Agreement on the Conservation of Albatrosses and Petrels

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Read about recent developments and findings in procellariiform science and conservation relevant to the Agreement on the Conservation of Albatrosses and Petrels in ACAP Latest News.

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Going walk about: translocated Hutton’s Shearwater chicks visit each other’s nest boxes

Lindsay Rowe (Hutton's Shearwater Charitable Trust) writes in the New Zealand journal Notornis on movements of translocated pre-fledgling Hutton’s Shearwater Puffinus huttoni.

The paper’s abstract follows:

“Over 100 Hutton’s shearwater (Puffinus huttoni) nestlings were translocated to the Te Rae o Atiu colony on the Kaikoura Peninsula in February and March 2013.  Passive integrated transponder (PIT) tags were implanted in all translocated nestlings and their movements were monitored using both visual observations and recording devices at nest-box entrances. Once nest-box entrances were unblocked about 5 days after birds were translocated, 29 nestlings were resighted 81 times outside their home nest-boxes either in the open (14 nestlings) and/or other nest-boxes (29 nestlings).  From the PIT tag records, 37 birds were observed visiting at least 49 nest-boxes on 109 occasions.  The most mobile bird made 15 visits to 12 other nest-boxes over 9 nights; another bird visited 6 boxes in one night; and 1 box had 3 visitors in a single night.  Nestlings moved within the colony in the period between 1 and 16 nights before fledging, with an average of 8 nights with movement before fledging.  The PIT tag readers also showed that the use of pins outside nest-box entrances to determine movements can be misleading as pins were moved up to 13 nights before the nest-box occupant emerged, the pins being moved either by visitors to the nest-boxes or by nestlings wandering past the entrance.”

Hutton's Shearwater, photograph by the Hutton's Shearwater Charitable Trust


Rowe, L. 2014.  Post-translocation movements of pre-fledging Hutton’s shearwaters (Puffinus huttoni) within a newly established colony (Te Rae o Atiu) on the Kaikoura Peninsula.  Notornis 61: 84-90.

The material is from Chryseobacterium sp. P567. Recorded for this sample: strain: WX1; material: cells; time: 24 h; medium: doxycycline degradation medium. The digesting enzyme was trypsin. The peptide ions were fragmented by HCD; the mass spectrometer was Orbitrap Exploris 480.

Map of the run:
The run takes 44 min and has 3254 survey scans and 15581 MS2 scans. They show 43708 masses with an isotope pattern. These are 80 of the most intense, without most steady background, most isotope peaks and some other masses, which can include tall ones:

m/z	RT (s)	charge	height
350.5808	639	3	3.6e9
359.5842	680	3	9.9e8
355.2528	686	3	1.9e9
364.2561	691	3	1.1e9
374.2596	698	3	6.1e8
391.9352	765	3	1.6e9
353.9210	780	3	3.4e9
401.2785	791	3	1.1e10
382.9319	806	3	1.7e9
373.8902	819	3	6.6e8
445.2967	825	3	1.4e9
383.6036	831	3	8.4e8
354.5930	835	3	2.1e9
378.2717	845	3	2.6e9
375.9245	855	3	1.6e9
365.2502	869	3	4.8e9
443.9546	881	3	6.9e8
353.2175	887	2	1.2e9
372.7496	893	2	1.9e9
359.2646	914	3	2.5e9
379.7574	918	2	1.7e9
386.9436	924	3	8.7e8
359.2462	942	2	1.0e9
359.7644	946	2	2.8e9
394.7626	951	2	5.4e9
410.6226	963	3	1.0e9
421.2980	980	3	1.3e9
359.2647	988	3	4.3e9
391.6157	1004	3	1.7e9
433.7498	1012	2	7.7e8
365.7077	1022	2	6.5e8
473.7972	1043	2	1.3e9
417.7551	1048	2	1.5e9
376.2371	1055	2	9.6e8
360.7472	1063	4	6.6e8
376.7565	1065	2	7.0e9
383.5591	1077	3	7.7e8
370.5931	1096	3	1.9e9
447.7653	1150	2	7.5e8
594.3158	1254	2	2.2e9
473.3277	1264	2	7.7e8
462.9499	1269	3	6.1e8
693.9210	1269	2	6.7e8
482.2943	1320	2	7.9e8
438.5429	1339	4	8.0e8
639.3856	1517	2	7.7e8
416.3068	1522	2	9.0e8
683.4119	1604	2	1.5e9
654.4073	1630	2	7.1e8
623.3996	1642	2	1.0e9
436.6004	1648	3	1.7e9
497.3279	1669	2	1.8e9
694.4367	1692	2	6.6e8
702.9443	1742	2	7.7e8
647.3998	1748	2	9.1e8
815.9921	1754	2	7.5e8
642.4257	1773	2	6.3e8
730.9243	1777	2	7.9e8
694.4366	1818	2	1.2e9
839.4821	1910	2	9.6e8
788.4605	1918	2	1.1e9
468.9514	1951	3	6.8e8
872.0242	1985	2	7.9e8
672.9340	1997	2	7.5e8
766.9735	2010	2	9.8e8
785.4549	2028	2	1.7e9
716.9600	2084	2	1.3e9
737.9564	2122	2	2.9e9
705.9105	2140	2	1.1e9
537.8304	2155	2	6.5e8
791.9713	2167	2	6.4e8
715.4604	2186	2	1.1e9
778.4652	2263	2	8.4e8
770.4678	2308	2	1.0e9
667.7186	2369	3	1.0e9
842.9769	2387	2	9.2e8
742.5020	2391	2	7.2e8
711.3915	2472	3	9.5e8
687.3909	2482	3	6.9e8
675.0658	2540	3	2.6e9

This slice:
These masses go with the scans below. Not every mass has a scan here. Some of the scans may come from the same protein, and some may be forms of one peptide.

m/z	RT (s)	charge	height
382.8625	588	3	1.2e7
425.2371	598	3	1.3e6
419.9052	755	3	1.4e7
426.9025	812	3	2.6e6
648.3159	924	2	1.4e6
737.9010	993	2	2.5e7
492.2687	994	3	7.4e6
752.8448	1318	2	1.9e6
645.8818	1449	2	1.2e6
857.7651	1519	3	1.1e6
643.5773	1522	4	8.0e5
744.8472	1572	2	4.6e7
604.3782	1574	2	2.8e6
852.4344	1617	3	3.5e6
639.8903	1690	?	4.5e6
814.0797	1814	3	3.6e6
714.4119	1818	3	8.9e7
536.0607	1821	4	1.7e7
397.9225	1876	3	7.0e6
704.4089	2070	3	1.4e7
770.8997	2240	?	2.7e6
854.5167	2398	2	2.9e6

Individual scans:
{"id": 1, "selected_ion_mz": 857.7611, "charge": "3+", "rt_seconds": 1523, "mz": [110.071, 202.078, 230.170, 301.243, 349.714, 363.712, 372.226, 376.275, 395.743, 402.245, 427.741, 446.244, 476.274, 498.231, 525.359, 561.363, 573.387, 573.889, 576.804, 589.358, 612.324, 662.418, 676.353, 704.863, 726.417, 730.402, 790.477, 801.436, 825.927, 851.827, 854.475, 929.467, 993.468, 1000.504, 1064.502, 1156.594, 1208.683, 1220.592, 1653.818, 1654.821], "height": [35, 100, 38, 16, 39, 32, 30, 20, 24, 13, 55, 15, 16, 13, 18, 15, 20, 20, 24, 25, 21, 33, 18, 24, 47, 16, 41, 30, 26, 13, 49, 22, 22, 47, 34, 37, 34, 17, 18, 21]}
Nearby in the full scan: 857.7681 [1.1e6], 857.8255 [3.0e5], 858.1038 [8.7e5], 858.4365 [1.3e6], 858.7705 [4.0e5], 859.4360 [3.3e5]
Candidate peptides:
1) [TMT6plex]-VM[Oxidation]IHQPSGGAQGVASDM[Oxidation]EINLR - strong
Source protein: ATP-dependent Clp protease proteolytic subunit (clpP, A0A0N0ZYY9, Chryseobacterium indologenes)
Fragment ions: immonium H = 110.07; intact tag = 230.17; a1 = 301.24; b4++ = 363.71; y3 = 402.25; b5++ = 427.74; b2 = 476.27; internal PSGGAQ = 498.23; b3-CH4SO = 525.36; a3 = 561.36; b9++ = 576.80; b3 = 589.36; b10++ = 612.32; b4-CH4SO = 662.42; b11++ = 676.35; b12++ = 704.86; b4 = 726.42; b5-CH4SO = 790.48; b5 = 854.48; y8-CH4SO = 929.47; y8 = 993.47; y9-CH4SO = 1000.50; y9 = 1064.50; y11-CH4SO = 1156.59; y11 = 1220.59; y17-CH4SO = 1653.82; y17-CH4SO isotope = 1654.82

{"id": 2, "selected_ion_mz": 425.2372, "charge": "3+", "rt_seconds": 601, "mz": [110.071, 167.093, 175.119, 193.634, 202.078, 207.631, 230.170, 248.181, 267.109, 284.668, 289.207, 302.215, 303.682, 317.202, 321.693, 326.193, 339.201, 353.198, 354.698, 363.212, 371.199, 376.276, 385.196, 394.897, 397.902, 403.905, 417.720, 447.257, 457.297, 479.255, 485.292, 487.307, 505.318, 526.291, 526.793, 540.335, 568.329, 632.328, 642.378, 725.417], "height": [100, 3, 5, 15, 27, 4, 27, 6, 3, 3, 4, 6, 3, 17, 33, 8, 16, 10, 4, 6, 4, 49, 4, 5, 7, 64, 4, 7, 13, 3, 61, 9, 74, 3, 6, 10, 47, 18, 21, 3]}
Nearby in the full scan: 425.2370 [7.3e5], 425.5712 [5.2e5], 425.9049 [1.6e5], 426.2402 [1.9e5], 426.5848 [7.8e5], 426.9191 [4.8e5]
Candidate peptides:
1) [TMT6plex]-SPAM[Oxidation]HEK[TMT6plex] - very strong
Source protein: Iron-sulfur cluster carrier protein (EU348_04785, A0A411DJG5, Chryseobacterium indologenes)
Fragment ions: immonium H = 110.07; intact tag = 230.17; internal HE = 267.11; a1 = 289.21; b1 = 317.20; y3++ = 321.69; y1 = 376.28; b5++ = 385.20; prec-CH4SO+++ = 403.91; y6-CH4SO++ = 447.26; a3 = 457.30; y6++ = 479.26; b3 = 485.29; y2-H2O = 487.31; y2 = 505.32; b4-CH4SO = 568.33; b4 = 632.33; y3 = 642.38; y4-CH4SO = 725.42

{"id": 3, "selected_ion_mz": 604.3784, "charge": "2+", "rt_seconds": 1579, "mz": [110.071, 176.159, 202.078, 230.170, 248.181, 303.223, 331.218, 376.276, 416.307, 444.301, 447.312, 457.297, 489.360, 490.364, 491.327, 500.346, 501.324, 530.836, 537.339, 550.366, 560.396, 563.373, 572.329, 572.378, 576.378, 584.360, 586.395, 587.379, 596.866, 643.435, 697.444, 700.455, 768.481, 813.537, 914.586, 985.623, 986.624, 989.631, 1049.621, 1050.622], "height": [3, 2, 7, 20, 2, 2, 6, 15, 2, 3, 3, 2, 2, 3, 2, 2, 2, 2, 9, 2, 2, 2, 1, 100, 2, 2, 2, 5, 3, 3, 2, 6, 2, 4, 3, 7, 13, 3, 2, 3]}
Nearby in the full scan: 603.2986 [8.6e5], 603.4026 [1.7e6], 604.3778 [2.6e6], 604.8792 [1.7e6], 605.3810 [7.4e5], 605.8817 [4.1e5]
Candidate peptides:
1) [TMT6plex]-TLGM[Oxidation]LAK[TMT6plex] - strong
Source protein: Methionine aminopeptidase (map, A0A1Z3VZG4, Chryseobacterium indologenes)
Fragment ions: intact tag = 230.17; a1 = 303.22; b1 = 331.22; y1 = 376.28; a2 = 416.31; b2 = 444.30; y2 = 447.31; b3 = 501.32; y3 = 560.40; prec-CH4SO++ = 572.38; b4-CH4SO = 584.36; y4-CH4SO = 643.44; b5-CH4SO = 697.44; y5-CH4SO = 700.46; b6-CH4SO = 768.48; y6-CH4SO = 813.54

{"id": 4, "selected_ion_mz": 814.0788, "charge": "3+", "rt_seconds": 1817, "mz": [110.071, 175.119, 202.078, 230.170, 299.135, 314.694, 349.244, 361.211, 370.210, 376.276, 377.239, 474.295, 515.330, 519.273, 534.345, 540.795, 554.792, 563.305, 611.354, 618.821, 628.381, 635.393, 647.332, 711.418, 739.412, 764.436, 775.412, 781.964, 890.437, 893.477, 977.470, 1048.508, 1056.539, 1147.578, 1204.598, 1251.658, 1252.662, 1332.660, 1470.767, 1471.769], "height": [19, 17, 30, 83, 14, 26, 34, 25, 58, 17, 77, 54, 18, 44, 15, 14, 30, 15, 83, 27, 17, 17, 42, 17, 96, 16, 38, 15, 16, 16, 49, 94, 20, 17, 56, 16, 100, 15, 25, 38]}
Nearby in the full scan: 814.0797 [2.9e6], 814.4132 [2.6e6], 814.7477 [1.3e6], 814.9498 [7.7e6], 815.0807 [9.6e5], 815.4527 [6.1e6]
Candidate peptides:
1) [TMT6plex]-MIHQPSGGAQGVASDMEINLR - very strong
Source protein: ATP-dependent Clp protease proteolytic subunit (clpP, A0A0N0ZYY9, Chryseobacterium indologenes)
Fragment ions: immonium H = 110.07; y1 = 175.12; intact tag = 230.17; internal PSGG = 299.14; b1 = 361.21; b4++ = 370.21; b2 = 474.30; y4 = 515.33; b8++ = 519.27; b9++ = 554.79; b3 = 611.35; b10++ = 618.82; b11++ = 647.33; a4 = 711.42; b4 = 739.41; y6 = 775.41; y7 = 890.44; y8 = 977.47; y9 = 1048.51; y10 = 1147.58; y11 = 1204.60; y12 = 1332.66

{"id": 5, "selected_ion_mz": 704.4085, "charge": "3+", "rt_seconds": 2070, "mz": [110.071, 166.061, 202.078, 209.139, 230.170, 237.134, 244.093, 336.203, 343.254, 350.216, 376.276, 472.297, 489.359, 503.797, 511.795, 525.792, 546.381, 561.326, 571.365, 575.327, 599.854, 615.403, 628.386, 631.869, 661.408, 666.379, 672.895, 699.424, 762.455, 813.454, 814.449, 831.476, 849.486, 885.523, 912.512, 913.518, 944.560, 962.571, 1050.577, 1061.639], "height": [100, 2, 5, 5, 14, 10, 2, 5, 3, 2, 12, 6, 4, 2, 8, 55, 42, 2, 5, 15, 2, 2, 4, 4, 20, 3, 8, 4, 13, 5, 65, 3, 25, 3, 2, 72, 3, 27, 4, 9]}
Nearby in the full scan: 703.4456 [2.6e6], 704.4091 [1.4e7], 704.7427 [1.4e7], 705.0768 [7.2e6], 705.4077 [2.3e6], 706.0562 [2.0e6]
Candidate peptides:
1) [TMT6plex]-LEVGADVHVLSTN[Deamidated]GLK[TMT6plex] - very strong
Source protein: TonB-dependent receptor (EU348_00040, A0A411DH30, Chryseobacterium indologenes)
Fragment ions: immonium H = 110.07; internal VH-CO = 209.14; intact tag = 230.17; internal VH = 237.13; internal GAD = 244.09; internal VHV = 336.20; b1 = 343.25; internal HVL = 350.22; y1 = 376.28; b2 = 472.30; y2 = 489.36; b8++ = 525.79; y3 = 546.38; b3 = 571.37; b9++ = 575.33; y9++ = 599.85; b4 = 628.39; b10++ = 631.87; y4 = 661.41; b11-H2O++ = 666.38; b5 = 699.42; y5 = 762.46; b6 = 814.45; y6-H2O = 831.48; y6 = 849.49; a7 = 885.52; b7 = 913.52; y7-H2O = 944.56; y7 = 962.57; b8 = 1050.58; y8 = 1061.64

John Cooper, ACAP Information Officer, 14 October 2014

UPDATED A seabird recovery project aims to bring back Manx Shearwaters to Scotland’s Shiant Isles by eradicating Black Rats

The Shiant Isles are a group of privately-owned islands in the Outer Hebrides of Scotland.  The three main islands in the group total c. 220 ha.  The Shiants support large seabird populations, including Northern or Arctic Fulmars Fulmarus glacialis and Atlantic Puffins Fratercula arctica (65 200 pairs representing 10% of the UK’s population).  Also present on the isles since about 1900 are Black or Ship Rats Rattus rattus which have been shown to include Shiant seabirds in their diet, obtained either (or both) by predation or scavenging.

Shiant Isles

The Shiants Seabird Recovery Project now aims to eradicate the islands’ rats, inter alia in the hope of allowing Manx Shearwaters Puffinus puffinus and European Storm Petrels Hydrobates pelagicus to commence breeding, for which there is some evidence of previous occurrence for at least the former species.

Manx Shearwater, photograph by Nathan Fletcher

“Plans to tackle the menace have been given a boost after £450,000 of European Union funding [under the LIFE+ programme, the European Union's environment fund] was awarded … to the Shiant Seabird Recovery Project.  Scottish Natural Heritage is providing £200 000 and the remainder will be raised from donations.  The project will use recordings of calls to attract the birds and will carry out active management to make sure the birds have the best opportunity to settle and breed” (click here).

“Following substantial research and consultation with specialists, an operational plan is being developed to eradicate the rats in the safest and most effective way, with the lowest risk of impacting native species, by laying poison in bait stations around the island” (click here).

The project to remove the rats is a partnership between RSPB Scotland, Scottish Natural Heritage

and the Nicolson family, owners and custodians of the Shiants.

“In April 2012 a survey of the Shiants estimated there to be around 3,600 rats on the islands. This number increases significantly in the summer months when more food is available.  A study in 1998 found that 68% of the rats captured there had consumed feathers and quills.  The presence of Manx shearwaters on the islands historically is supported both by the abundance of suitable nesting habitat, and the discovery by archaeologists of Manx shearwater bones in a 17th- and 18th-century midden heap on one of the islands.  Evidence gathered from around the world demonstrates that the absence of shearwaters and storm petrels on the Shiants can be attributed to the presence of rats.  The eradication approach in the Shiants has proven successful on a number of UK islands, including Canna, Ramsey and Lundy. Since the eradication of rats on Lundy, in the Bristol Channel, Manx shearwater numbers on the island have increased tenfold… ” (click here).